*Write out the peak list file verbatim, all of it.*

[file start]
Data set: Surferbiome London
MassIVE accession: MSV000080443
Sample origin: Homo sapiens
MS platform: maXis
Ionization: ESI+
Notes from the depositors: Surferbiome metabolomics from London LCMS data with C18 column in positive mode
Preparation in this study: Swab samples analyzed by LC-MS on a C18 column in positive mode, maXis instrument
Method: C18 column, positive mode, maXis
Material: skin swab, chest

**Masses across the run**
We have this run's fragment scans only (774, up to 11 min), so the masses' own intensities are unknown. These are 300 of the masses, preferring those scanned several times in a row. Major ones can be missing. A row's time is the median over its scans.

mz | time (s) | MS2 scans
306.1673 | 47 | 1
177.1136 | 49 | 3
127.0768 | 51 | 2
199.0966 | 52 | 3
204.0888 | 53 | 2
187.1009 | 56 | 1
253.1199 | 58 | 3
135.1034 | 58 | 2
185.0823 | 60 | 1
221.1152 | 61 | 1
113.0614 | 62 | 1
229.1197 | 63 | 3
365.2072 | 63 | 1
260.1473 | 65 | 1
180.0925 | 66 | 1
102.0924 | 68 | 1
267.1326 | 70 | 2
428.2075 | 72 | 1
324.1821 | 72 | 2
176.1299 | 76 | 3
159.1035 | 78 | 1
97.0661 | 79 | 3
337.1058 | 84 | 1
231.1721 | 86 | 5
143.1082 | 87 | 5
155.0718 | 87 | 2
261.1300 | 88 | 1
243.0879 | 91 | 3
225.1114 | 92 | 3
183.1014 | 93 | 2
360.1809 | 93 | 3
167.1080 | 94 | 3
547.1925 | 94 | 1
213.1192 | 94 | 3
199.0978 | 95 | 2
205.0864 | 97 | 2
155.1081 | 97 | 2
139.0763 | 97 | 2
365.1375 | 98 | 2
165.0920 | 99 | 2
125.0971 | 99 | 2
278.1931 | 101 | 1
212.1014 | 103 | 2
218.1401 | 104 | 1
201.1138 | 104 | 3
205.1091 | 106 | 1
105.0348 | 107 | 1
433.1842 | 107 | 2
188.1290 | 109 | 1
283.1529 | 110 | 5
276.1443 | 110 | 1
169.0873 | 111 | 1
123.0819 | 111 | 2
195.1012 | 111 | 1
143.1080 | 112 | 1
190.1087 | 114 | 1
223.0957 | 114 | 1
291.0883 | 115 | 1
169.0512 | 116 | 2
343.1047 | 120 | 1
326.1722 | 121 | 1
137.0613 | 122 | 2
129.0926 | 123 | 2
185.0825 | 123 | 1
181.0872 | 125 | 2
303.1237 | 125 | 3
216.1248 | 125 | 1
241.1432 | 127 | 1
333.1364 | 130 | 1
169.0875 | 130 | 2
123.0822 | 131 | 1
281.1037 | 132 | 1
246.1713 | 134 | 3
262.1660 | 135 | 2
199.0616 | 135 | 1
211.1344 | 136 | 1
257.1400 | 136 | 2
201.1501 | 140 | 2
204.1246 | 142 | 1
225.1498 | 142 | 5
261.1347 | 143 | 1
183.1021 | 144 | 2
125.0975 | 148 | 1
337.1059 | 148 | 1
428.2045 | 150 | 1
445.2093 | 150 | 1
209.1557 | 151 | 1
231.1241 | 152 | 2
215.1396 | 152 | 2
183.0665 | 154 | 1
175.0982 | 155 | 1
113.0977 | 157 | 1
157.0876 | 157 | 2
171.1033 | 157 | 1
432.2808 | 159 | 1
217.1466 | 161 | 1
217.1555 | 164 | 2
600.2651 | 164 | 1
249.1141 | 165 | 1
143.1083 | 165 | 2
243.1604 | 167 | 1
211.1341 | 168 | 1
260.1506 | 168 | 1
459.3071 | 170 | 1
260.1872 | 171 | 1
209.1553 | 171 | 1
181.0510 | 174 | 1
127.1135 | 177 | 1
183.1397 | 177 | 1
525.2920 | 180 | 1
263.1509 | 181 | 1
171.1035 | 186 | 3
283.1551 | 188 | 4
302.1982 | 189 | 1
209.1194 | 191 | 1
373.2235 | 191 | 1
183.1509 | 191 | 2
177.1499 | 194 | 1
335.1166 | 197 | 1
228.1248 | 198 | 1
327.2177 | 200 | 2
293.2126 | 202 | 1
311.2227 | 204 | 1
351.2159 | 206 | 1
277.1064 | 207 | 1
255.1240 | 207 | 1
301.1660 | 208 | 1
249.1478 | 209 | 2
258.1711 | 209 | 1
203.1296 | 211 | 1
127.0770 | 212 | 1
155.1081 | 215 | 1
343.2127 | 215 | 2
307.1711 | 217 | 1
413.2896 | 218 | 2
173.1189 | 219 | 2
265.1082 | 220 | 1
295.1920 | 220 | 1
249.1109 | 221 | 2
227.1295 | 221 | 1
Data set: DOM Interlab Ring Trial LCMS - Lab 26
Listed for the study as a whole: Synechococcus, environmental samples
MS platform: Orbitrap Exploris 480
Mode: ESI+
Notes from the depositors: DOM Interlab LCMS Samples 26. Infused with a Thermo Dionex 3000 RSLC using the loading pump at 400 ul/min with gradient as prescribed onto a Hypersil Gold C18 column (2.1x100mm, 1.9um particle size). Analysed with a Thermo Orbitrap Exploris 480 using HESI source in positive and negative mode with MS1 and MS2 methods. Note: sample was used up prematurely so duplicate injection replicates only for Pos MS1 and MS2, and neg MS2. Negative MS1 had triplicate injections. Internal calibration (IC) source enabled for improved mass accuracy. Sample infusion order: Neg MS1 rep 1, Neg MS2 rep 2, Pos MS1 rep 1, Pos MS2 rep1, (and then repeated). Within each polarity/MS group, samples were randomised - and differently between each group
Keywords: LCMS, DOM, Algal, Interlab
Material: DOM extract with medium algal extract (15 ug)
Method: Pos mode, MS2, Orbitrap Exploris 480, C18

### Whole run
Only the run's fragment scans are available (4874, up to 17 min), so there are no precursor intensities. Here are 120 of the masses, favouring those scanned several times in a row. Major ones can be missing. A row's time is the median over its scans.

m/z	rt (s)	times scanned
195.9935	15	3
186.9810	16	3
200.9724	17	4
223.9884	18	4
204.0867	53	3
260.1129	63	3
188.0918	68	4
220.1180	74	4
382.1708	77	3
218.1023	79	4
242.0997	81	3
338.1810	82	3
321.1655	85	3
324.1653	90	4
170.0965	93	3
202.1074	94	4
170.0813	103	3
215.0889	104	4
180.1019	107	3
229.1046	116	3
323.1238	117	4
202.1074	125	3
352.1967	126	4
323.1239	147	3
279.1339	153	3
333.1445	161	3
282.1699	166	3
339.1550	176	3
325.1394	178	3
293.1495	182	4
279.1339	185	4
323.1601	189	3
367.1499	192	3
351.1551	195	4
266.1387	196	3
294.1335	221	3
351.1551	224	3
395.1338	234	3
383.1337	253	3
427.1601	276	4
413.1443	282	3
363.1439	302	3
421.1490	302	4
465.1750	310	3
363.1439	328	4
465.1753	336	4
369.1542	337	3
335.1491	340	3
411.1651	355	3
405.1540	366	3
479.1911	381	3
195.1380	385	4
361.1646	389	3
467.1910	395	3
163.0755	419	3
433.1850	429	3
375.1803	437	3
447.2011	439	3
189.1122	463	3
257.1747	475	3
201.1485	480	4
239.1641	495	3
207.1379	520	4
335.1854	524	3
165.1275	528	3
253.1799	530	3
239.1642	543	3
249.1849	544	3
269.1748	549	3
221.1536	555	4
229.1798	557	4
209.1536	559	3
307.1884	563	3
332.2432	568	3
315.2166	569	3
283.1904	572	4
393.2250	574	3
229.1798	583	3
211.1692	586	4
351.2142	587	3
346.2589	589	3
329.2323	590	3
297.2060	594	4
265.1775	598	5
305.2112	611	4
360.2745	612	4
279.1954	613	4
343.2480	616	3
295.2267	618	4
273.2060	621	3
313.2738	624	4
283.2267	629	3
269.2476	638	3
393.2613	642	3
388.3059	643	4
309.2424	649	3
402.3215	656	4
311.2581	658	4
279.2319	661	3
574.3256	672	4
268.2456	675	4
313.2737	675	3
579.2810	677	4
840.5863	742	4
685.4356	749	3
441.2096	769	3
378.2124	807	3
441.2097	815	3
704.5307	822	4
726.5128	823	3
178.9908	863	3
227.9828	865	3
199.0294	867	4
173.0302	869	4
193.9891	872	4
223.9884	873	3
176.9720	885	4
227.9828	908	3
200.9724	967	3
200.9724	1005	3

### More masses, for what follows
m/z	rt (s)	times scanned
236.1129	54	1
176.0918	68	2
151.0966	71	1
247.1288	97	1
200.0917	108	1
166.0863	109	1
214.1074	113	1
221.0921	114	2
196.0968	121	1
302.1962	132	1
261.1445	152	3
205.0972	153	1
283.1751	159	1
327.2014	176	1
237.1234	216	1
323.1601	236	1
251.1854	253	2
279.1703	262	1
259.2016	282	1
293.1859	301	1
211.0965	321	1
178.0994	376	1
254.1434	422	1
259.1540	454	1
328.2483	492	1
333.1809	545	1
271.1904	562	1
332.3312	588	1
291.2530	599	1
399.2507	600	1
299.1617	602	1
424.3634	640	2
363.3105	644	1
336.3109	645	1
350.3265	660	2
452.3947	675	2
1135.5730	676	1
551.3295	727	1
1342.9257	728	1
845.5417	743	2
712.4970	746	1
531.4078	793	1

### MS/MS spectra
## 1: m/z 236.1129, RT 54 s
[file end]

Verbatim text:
Data set: Surferbiome London
MassIVE accession: MSV000080443
Sample origin: Homo sapiens
MS platform: maXis
Ionization: ESI+
Notes from the depositors: Surferbiome metabolomics from London LCMS data with C18 column in positive mode
Preparation in this study: Swab samples analyzed by LC-MS on a C18 column in positive mode, maXis instrument
Method: C18 column, positive mode, maXis
Material: skin swab, chest

**Masses across the run**
We have this run's fragment scans only (774, up to 11 min), so the masses' own intensities are unknown. These are 300 of the masses, preferring those scanned several times in a row. Major ones can be missing. A row's time is the median over its scans.

mz | time (s) | MS2 scans
306.1673 | 47 | 1
177.1136 | 49 | 3
127.0768 | 51 | 2
199.0966 | 52 | 3
204.0888 | 53 | 2
187.1009 | 56 | 1
253.1199 | 58 | 3
135.1034 | 58 | 2
185.0823 | 60 | 1
221.1152 | 61 | 1
113.0614 | 62 | 1
229.1197 | 63 | 3
365.2072 | 63 | 1
260.1473 | 65 | 1
180.0925 | 66 | 1
102.0924 | 68 | 1
267.1326 | 70 | 2
428.2075 | 72 | 1
324.1821 | 72 | 2
176.1299 | 76 | 3
159.1035 | 78 | 1
97.0661 | 79 | 3
337.1058 | 84 | 1
231.1721 | 86 | 5
143.1082 | 87 | 5
155.0718 | 87 | 2
261.1300 | 88 | 1
243.0879 | 91 | 3
225.1114 | 92 | 3
183.1014 | 93 | 2
360.1809 | 93 | 3
167.1080 | 94 | 3
547.1925 | 94 | 1
213.1192 | 94 | 3
199.0978 | 95 | 2
205.0864 | 97 | 2
155.1081 | 97 | 2
139.0763 | 97 | 2
365.1375 | 98 | 2
165.0920 | 99 | 2
125.0971 | 99 | 2
278.1931 | 101 | 1
212.1014 | 103 | 2
218.1401 | 104 | 1
201.1138 | 104 | 3
205.1091 | 106 | 1
105.0348 | 107 | 1
433.1842 | 107 | 2
188.1290 | 109 | 1
283.1529 | 110 | 5
276.1443 | 110 | 1
169.0873 | 111 | 1
123.0819 | 111 | 2
195.1012 | 111 | 1
143.1080 | 112 | 1
190.1087 | 114 | 1
223.0957 | 114 | 1
291.0883 | 115 | 1
169.0512 | 116 | 2
343.1047 | 120 | 1
326.1722 | 121 | 1
137.0613 | 122 | 2
129.0926 | 123 | 2
185.0825 | 123 | 1
181.0872 | 125 | 2
303.1237 | 125 | 3
216.1248 | 125 | 1
241.1432 | 127 | 1
333.1364 | 130 | 1
169.0875 | 130 | 2
123.0822 | 131 | 1
281.1037 | 132 | 1
246.1713 | 134 | 3
262.1660 | 135 | 2
199.0616 | 135 | 1
211.1344 | 136 | 1
257.1400 | 136 | 2
201.1501 | 140 | 2
204.1246 | 142 | 1
225.1498 | 142 | 5
261.1347 | 143 | 1
183.1021 | 144 | 2
125.0975 | 148 | 1
337.1059 | 148 | 1
428.2045 | 150 | 1
445.2093 | 150 | 1
209.1557 | 151 | 1
231.1241 | 152 | 2
215.1396 | 152 | 2
183.0665 | 154 | 1
175.0982 | 155 | 1
113.0977 | 157 | 1
157.0876 | 157 | 2
171.1033 | 157 | 1
432.2808 | 159 | 1
217.1466 | 161 | 1
217.1555 | 164 | 2
600.2651 | 164 | 1
249.1141 | 165 | 1
143.1083 | 165 | 2
243.1604 | 167 | 1
211.1341 | 168 | 1
260.1506 | 168 | 1
459.3071 | 170 | 1
260.1872 | 171 | 1
209.1553 | 171 | 1
181.0510 | 174 | 1
127.1135 | 177 | 1
183.1397 | 177 | 1
525.2920 | 180 | 1
263.1509 | 181 | 1
171.1035 | 186 | 3
283.1551 | 188 | 4
302.1982 | 189 | 1
209.1194 | 191 | 1
373.2235 | 191 | 1
183.1509 | 191 | 2
177.1499 | 194 | 1
335.1166 | 197 | 1
228.1248 | 198 | 1
327.2177 | 200 | 2
293.2126 | 202 | 1
311.2227 | 204 | 1
351.2159 | 206 | 1
277.1064 | 207 | 1
255.1240 | 207 | 1
301.1660 | 208 | 1
249.1478 | 209 | 2
258.1711 | 209 | 1
203.1296 | 211 | 1
127.0770 | 212 | 1
155.1081 | 215 | 1
343.2127 | 215 | 2
307.1711 | 217 | 1
413.2896 | 218 | 2
173.1189 | 219 | 2
265.1082 | 220 | 1
295.1920 | 220 | 1
249.1109 | 221 | 2
227.1295 | 221 | 1
Data set: DOM Interlab Ring Trial LCMS - Lab 26
Listed for the study as a whole: Synechococcus, environmental samples
MS platform: Orbitrap Exploris 480
Mode: ESI+
Notes from the depositors: DOM Interlab LCMS Samples 26. Infused with a Thermo Dionex 3000 RSLC using the loading pump at 400 ul/min with gradient as prescribed onto a Hypersil Gold C18 column (2.1x100mm, 1.9um particle size). Analysed with a Thermo Orbitrap Exploris 480 using HESI source in positive and negative mode with MS1 and MS2 methods. Note: sample was used up prematurely so duplicate injection replicates only for Pos MS1 and MS2, and neg MS2. Negative MS1 had triplicate injections. Internal calibration (IC) source enabled for improved mass accuracy. Sample infusion order: Neg MS1 rep 1, Neg MS2 rep 2, Pos MS1 rep 1, Pos MS2 rep1, (and then repeated). Within each polarity/MS group, samples were randomised - and differently between each group
Keywords: LCMS, DOM, Algal, Interlab
Material: DOM extract with medium algal extract (15 ug)
Method: Pos mode, MS2, Orbitrap Exploris 480, C18

### Whole run
Only the run's fragment scans are available (4874, up to 17 min), so there are no precursor intensities. Here are 120 of the masses, favouring those scanned several times in a row. Major ones can be missing. A row's time is the median over its scans.

m/z	rt (s)	times scanned
195.9935	15	3
186.9810	16	3
200.9724	17	4
223.9884	18	4
204.0867	53	3
260.1129	63	3
188.0918	68	4
220.1180	74	4
382.1708	77	3
218.1023	79	4
242.0997	81	3
338.1810	82	3
321.1655	85	3
324.1653	90	4
170.0965	93	3
202.1074	94	4
170.0813	103	3
215.0889	104	4
180.1019	107	3
229.1046	116	3
323.1238	117	4
202.1074	125	3
352.1967	126	4
323.1239	147	3
279.1339	153	3
333.1445	161	3
282.1699	166	3
339.1550	176	3
325.1394	178	3
293.1495	182	4
279.1339	185	4
323.1601	189	3
367.1499	192	3
351.1551	195	4
266.1387	196	3
294.1335	221	3
351.1551	224	3
395.1338	234	3
383.1337	253	3
427.1601	276	4
413.1443	282	3
363.1439	302	3
421.1490	302	4
465.1750	310	3
363.1439	328	4
465.1753	336	4
369.1542	337	3
335.1491	340	3
411.1651	355	3
405.1540	366	3
479.1911	381	3
195.1380	385	4
361.1646	389	3
467.1910	395	3
163.0755	419	3
433.1850	429	3
375.1803	437	3
447.2011	439	3
189.1122	463	3
257.1747	475	3
201.1485	480	4
239.1641	495	3
207.1379	520	4
335.1854	524	3
165.1275	528	3
253.1799	530	3
239.1642	543	3
249.1849	544	3
269.1748	549	3
221.1536	555	4
229.1798	557	4
209.1536	559	3
307.1884	563	3
332.2432	568	3
315.2166	569	3
283.1904	572	4
393.2250	574	3
229.1798	583	3
211.1692	586	4
351.2142	587	3
346.2589	589	3
329.2323	590	3
297.2060	594	4
265.1775	598	5
305.2112	611	4
360.2745	612	4
279.1954	613	4
343.2480	616	3
295.2267	618	4
273.2060	621	3
313.2738	624	4
283.2267	629	3
269.2476	638	3
393.2613	642	3
388.3059	643	4
309.2424	649	3
402.3215	656	4
311.2581	658	4
279.2319	661	3
574.3256	672	4
268.2456	675	4
313.2737	675	3
579.2810	677	4
840.5863	742	4
685.4356	749	3
441.2096	769	3
378.2124	807	3
441.2097	815	3
704.5307	822	4
726.5128	823	3
178.9908	863	3
227.9828	865	3
199.0294	867	4
173.0302	869	4
193.9891	872	4
223.9884	873	3
176.9720	885	4
227.9828	908	3
200.9724	967	3
200.9724	1005	3

### More masses, for what follows
m/z	rt (s)	times scanned
236.1129	54	1
176.0918	68	2
151.0966	71	1
247.1288	97	1
200.0917	108	1
166.0863	109	1
214.1074	113	1
221.0921	114	2
196.0968	121	1
302.1962	132	1
261.1445	152	3
205.0972	153	1
283.1751	159	1
327.2014	176	1
237.1234	216	1
323.1601	236	1
251.1854	253	2
279.1703	262	1
259.2016	282	1
293.1859	301	1
211.0965	321	1
178.0994	376	1
254.1434	422	1
259.1540	454	1
328.2483	492	1
333.1809	545	1
271.1904	562	1
332.3312	588	1
291.2530	599	1
399.2507	600	1
299.1617	602	1
424.3634	640	2
363.3105	644	1
336.3109	645	1
350.3265	660	2
452.3947	675	2
1135.5730	676	1
551.3295	727	1
1342.9257	728	1
845.5417	743	2
712.4970	746	1
531.4078	793	1

### MS/MS spectra
## 1: m/z 236.1129, RT 54 s